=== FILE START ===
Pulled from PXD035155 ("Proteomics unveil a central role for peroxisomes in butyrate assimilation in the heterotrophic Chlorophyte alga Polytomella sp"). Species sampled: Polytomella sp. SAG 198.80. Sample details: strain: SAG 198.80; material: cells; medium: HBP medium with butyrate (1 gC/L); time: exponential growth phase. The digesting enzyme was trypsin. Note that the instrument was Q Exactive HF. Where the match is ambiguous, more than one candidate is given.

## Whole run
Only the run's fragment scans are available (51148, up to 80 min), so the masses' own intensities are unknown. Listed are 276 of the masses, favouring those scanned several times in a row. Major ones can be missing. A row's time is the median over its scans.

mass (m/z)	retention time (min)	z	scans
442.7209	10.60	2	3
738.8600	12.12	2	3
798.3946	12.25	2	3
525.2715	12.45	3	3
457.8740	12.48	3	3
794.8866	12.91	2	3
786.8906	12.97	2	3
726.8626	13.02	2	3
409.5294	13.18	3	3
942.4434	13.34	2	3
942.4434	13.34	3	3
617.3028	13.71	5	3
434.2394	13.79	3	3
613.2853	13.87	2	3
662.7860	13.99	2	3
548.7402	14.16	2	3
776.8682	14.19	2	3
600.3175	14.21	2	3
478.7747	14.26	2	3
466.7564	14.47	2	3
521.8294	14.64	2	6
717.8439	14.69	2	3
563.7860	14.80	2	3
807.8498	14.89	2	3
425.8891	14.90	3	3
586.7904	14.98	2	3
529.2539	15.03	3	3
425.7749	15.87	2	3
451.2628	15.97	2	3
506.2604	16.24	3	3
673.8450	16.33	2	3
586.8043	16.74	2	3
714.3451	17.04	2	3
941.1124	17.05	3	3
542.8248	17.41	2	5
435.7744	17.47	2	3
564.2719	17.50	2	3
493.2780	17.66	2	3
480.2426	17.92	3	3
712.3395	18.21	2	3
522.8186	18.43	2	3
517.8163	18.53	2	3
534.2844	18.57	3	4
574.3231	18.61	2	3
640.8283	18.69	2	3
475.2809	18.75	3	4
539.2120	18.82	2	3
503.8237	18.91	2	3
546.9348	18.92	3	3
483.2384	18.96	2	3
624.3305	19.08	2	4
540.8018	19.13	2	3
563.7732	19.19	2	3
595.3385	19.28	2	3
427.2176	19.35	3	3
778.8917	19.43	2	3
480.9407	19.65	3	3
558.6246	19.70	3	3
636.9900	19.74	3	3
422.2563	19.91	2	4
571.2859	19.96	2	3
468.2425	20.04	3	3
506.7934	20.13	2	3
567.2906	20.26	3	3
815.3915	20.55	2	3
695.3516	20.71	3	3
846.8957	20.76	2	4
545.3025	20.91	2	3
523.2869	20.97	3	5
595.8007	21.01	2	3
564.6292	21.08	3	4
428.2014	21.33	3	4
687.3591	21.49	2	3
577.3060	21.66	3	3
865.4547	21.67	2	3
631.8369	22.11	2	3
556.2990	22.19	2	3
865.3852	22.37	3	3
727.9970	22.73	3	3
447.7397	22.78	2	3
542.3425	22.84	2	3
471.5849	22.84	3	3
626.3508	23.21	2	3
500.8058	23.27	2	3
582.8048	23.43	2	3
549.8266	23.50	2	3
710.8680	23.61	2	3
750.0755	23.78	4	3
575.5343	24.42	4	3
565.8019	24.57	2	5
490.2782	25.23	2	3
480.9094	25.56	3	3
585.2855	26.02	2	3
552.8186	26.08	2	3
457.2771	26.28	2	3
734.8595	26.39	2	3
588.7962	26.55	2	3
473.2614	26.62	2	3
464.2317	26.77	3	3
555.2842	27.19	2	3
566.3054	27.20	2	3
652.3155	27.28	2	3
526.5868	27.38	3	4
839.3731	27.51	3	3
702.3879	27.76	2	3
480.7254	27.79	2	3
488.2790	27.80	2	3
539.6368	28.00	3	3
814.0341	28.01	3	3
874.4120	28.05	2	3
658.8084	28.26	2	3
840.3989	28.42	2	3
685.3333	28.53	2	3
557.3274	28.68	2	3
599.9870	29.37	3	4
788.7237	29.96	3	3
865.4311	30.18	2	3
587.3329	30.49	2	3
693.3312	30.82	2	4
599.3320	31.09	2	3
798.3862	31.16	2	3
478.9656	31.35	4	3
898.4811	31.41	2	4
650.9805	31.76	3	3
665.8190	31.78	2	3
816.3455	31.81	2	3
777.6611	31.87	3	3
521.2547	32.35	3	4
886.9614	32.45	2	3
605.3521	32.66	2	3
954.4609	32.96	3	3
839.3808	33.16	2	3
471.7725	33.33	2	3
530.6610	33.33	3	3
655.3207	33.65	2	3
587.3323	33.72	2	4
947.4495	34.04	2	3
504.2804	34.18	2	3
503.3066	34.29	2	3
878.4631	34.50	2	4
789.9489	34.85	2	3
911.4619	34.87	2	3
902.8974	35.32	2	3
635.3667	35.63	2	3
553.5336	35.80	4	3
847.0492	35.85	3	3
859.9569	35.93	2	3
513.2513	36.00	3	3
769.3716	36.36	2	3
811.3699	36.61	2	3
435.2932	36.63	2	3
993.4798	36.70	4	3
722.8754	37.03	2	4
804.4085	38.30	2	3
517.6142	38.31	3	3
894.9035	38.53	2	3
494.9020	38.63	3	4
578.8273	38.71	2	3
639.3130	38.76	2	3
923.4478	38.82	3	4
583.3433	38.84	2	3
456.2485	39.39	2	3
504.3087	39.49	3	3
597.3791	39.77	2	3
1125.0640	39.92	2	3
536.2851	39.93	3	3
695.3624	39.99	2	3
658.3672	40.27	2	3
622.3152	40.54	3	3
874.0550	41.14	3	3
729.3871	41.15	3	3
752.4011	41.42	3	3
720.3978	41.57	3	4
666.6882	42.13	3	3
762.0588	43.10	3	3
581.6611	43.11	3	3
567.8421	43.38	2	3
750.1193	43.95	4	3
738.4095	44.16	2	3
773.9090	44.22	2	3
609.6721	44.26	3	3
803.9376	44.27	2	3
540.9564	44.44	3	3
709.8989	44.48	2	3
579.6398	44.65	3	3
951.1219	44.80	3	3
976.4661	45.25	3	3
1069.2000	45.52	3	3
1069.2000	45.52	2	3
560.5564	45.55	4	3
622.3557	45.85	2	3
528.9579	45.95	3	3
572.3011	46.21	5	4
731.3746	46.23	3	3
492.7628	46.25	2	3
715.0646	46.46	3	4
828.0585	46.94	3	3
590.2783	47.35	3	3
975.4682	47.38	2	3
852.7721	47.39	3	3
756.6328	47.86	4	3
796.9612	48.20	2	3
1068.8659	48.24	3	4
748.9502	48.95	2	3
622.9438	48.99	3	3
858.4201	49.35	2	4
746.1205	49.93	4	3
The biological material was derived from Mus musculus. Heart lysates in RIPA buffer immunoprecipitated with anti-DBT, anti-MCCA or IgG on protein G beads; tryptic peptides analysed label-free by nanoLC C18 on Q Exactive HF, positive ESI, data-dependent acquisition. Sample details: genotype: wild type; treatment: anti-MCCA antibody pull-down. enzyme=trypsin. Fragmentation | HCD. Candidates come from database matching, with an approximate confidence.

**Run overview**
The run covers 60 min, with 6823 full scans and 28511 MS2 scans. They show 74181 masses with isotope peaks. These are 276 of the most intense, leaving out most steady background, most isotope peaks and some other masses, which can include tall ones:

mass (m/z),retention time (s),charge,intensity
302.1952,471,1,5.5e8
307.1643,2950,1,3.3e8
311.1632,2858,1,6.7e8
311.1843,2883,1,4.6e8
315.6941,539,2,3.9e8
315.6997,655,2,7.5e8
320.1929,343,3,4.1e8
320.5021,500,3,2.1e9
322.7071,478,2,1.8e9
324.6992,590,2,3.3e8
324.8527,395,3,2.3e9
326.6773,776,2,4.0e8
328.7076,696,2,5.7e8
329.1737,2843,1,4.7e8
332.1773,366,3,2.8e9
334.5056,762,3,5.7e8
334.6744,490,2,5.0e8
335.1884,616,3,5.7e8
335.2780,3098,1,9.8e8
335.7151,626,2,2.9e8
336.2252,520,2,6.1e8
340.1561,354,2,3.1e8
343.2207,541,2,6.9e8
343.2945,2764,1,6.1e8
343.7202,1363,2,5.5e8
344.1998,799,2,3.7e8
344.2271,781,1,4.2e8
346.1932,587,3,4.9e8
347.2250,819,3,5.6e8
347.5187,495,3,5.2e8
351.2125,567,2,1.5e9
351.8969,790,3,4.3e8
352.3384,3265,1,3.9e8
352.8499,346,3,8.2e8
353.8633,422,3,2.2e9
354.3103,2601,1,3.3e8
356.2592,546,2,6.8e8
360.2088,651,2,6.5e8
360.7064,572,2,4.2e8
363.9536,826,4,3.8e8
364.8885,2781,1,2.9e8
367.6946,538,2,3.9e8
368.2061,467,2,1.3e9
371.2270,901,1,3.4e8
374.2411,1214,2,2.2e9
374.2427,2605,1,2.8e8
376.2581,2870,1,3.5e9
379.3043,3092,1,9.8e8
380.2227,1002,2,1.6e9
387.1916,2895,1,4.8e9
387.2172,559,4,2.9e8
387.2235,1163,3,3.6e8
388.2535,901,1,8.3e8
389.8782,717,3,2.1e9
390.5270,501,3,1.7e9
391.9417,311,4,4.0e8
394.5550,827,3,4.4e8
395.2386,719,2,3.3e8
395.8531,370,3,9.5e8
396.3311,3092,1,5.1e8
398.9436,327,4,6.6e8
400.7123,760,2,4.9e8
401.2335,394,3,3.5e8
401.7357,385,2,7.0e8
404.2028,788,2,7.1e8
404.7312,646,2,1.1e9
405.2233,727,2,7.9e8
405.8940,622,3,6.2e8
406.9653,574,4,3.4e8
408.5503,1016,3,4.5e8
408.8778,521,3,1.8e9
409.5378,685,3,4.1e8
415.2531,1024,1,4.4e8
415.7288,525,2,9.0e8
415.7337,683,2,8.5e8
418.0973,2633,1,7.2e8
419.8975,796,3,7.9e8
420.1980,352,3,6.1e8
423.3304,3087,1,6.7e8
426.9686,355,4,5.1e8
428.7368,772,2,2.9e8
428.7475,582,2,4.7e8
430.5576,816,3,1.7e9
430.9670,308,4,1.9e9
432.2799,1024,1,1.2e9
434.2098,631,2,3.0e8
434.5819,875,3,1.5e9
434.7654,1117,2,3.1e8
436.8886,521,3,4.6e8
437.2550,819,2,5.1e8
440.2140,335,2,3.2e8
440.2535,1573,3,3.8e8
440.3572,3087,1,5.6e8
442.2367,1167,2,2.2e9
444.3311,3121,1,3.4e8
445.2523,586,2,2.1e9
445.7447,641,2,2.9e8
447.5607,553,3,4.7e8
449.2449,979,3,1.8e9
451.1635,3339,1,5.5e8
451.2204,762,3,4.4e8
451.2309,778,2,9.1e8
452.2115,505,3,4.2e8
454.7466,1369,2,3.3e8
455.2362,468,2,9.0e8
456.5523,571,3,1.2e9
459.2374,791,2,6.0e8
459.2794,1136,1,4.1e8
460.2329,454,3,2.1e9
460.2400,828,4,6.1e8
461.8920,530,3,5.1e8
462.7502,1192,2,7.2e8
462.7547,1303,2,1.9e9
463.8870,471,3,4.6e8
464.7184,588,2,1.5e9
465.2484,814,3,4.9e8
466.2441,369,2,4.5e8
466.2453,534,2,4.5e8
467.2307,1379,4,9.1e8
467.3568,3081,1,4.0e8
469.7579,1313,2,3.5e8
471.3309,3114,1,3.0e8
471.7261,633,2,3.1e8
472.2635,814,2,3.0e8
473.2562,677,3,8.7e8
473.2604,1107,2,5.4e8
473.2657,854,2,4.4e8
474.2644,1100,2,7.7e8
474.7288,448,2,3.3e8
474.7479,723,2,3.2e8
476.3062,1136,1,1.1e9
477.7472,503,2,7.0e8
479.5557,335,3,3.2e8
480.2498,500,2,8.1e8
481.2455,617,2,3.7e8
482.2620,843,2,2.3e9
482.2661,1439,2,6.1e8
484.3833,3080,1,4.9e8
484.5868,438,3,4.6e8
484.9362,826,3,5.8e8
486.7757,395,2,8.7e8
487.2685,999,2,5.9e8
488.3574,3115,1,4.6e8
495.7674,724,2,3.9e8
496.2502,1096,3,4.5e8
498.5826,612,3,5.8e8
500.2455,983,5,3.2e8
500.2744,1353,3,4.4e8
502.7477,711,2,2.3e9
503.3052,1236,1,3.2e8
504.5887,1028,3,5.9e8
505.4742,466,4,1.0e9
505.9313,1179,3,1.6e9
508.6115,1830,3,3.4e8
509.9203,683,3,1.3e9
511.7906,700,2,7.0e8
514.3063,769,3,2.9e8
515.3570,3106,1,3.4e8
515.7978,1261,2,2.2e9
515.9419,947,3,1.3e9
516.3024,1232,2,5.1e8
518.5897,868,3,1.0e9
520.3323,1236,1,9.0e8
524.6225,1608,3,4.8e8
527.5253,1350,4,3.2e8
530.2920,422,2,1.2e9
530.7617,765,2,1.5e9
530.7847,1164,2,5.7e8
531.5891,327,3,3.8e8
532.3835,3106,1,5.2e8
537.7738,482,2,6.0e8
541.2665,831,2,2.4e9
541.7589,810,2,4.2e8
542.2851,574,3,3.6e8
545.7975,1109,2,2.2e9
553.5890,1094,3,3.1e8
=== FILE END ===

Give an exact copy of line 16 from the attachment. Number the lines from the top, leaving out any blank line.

617.3028	13.71	5	3